|Back to School: Profiling Chef Dave Ryan|
|Written by Laura Pratt|
|Saturday, 01 September 2012 00:00|
Dave Ryan’s love of food began with lamb kebabs and a red ’67 Austin Mini that was used to haul his family and a hibachi barbecue across Nova Scotia. He recalls camping trips at the edge of countless maritime lakes where his single mom prepared simple, yet tasty, Middle Eastern fare, teaching Ryan good food comes from the heart.
But, even with his mom’s example, Ryan didn’t immediately make a foray into foodservice. In fact, the chef’s entry into competitive food preparation marked his introduction into the profession.
Having never competed at anything, the erstwhile mechanic and fence builder was intrigued when a teacher of the two-year cooking course he was taking at the Dartmouth Regional Vocational School, encouraged him to enter a culinary competition in Moncton in 1986. Mr. Cameron assured his pupil he would help, and the pair planned an elaborate three-pronged entry of four cold plates, a tallow sculpture and a buffet platter. But when Cameron was admitted to the hospital for emergency back surgery, Ryan was left to his own devices. Still, the fledgling chef earned a bronze for his sculpture of a unicorn head, which, he jests, was awarded “in sympathy,” in acknowledgement of the distance he’d travelled for the contest.
Back at school, the first-year student enjoyed the recognition his win attracted from fellow undergrads. “All of a sudden, people in second year started asking me questions — and I was sparked. That’s when the light went on for me. I got respect for competing and [it] inspired me to cook, to really get in there and push it.”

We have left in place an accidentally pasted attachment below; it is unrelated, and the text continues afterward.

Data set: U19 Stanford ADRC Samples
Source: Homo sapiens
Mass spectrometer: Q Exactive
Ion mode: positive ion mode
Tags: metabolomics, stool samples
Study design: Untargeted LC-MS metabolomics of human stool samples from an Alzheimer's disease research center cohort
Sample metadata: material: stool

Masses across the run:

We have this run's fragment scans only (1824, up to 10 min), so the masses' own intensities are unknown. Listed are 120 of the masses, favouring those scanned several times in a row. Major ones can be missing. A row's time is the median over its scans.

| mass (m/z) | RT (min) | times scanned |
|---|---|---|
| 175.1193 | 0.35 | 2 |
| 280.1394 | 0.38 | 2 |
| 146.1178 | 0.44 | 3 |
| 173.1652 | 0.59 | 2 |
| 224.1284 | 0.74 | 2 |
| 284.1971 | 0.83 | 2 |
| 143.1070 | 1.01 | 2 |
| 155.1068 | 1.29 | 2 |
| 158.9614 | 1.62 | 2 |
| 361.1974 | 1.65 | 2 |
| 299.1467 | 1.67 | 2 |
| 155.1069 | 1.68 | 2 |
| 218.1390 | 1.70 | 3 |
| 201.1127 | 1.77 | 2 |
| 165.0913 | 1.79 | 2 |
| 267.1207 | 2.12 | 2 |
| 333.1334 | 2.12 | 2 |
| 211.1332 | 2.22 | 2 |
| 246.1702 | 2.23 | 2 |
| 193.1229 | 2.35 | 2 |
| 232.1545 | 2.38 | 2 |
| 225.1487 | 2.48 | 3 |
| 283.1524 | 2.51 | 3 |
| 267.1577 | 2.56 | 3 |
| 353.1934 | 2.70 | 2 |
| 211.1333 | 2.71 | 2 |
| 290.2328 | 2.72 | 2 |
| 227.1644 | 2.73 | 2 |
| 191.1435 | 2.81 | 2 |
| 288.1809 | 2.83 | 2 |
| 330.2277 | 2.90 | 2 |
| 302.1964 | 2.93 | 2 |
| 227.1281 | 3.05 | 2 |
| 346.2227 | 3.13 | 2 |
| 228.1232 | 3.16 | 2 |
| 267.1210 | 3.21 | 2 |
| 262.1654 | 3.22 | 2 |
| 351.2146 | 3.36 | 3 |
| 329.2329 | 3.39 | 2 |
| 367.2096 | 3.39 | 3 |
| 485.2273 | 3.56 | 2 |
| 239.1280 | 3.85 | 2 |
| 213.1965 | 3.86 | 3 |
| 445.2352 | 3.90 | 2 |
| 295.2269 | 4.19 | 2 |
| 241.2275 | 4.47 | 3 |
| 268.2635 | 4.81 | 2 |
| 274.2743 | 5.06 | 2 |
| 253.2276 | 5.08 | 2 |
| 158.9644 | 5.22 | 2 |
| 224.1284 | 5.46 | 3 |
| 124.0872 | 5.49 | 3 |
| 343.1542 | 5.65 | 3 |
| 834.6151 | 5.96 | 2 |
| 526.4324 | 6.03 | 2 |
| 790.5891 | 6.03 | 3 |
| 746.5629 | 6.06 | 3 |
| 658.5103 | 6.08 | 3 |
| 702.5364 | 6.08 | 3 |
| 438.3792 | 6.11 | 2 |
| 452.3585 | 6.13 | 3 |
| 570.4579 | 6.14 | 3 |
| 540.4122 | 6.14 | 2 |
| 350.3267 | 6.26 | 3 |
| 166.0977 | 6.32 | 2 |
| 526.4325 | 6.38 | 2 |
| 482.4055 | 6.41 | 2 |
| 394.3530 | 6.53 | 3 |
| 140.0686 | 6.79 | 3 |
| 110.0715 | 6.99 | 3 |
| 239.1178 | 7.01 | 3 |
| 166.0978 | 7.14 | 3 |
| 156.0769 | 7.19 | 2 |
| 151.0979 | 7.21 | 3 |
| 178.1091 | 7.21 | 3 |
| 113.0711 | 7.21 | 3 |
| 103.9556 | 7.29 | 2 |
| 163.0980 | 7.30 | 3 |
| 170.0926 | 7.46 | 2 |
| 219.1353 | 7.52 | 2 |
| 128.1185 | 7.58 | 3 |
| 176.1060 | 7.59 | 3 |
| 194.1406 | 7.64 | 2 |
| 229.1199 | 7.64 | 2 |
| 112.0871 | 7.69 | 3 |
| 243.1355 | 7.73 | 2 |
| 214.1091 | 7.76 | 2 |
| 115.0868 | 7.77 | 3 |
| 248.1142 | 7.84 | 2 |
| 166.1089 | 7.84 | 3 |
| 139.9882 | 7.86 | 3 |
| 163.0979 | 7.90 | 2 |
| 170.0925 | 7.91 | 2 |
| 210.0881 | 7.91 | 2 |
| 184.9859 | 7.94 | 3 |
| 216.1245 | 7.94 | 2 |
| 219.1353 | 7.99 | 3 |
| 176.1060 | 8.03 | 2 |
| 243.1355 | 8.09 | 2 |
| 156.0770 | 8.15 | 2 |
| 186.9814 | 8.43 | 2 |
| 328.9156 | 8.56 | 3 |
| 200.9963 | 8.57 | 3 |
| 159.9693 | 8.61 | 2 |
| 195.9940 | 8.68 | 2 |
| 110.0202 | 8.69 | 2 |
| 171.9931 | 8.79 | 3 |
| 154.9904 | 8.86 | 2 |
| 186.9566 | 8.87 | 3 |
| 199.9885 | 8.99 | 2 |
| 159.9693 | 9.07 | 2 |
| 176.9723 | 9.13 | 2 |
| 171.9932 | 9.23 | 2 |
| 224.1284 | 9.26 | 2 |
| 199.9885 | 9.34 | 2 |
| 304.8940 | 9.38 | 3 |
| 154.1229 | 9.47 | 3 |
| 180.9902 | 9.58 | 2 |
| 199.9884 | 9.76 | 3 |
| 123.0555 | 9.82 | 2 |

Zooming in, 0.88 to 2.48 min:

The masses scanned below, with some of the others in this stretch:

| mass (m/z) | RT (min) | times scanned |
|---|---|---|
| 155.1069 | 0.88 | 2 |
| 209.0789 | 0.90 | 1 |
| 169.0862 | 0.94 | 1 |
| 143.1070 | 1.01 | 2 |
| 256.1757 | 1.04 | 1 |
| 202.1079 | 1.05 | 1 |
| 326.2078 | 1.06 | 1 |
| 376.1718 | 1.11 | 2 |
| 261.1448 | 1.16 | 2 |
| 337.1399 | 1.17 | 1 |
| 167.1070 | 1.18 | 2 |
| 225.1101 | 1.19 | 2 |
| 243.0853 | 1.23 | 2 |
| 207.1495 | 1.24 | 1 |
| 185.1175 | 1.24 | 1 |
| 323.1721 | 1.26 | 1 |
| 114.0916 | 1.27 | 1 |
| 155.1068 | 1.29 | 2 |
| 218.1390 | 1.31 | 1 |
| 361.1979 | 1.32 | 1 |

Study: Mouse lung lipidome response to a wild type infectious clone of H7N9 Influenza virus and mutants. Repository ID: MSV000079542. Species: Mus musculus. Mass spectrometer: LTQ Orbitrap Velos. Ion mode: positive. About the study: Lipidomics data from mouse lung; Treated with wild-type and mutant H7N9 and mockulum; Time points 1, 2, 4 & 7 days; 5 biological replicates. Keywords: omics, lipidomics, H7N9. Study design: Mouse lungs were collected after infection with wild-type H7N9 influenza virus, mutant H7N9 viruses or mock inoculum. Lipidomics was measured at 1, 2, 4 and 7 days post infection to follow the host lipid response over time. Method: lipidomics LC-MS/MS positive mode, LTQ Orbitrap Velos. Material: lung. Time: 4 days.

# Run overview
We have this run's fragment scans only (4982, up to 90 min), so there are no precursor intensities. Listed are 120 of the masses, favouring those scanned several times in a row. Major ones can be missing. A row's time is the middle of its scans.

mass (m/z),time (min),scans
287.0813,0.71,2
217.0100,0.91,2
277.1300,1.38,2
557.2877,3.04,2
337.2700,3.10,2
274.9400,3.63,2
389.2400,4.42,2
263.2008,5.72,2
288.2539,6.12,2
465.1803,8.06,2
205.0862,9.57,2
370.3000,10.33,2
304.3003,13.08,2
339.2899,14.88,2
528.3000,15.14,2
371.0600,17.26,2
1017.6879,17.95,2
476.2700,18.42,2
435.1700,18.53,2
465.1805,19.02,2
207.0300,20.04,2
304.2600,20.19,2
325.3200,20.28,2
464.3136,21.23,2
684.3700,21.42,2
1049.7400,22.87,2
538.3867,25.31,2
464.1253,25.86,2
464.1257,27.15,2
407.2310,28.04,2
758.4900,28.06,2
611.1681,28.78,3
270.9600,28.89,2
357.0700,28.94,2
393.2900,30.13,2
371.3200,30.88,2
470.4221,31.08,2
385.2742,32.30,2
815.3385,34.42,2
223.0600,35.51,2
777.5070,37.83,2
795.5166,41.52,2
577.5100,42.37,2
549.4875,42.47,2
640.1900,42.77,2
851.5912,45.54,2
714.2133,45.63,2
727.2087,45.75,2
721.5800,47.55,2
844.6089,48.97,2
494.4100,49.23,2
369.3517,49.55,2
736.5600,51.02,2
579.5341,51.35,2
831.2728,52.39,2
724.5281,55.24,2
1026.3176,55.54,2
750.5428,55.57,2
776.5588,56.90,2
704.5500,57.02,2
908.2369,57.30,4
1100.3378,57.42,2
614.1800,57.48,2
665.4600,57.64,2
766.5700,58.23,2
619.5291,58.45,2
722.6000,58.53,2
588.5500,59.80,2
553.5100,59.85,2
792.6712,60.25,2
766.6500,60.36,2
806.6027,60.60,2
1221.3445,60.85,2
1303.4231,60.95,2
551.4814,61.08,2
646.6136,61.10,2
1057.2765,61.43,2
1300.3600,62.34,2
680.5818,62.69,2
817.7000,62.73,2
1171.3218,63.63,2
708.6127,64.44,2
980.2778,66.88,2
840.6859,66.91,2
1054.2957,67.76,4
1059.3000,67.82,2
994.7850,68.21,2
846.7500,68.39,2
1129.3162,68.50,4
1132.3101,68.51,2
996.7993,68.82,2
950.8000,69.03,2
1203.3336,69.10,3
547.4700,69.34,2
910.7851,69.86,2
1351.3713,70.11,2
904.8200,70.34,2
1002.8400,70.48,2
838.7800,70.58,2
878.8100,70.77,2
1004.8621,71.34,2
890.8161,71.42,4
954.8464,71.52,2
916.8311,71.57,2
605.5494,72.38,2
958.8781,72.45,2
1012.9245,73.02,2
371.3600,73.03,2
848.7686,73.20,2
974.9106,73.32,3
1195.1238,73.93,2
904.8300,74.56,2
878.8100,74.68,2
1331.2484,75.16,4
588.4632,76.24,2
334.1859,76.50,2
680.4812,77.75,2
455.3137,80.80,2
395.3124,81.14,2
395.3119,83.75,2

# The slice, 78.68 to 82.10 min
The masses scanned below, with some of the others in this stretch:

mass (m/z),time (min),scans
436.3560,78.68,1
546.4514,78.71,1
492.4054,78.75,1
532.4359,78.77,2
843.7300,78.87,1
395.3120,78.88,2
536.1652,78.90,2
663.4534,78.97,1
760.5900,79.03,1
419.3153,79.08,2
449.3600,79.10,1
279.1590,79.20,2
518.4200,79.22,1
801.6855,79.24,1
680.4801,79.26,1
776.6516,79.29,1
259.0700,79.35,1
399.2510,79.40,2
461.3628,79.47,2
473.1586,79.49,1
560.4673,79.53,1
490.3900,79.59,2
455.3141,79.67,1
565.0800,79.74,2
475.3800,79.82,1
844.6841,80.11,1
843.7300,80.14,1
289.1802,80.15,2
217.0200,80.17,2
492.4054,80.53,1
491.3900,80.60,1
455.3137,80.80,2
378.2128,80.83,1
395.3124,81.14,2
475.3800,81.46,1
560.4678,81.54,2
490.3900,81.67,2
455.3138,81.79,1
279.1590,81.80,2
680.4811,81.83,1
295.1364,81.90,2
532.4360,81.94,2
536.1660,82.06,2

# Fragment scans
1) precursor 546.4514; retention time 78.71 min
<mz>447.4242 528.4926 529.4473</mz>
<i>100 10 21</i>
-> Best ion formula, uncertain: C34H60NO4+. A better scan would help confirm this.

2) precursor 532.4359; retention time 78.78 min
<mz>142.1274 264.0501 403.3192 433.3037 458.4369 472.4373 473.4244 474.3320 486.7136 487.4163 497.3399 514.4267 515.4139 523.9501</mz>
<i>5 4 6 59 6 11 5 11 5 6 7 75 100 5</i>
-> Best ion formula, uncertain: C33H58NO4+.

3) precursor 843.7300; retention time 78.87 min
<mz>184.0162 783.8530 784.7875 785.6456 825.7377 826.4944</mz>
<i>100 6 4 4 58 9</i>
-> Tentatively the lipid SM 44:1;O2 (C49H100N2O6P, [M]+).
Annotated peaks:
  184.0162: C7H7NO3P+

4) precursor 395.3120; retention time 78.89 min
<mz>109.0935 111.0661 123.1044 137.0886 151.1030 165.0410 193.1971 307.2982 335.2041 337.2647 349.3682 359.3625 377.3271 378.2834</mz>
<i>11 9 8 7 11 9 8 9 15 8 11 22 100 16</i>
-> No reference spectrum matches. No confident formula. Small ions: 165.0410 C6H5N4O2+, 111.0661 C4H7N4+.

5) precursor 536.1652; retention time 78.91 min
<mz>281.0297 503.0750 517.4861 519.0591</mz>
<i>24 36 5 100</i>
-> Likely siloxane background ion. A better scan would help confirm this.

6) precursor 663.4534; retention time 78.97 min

And, Ryan is still pushing it. These days — after a run of restaurant jobs across the country — he juggles two jobs, one as a demo chef for Wolf, a supplier of heavy-duty cookware, and the other as a teacher of culinary arts at Vancouver Community College. “Cooking and teaching are similar in that every student has to be handled individually with care and respect — and most good ingredients are the same way,” muses the toque who loves the learning process. “To be able to pass on the finer things I’ve learned to somebody else who you then watch take the [lesson] even further is truly a reward.”
The chef, teacher and nine-time World Culinary Olympic contender (and coach) is always learning, too. There was the time Ryan was inspired by a busboy at a banquet hall who clapped together two bus pans of dressing-drenched romaine and shook them to make caesar salad. “You can learn from anybody,” says Ryan. “I don’t think you can be a good chef unless you realize you’re always learning, and you’re always teaching.”
Still, it’s a dedication to minimalism that feeds Ryan’s cooking philosophy more than anything. As he learned, over a childhood of hibachi-prepared meals with his mom, food should never be overpowered by herbs and spices. “Just keep it simple,” he says. “That should see you through.”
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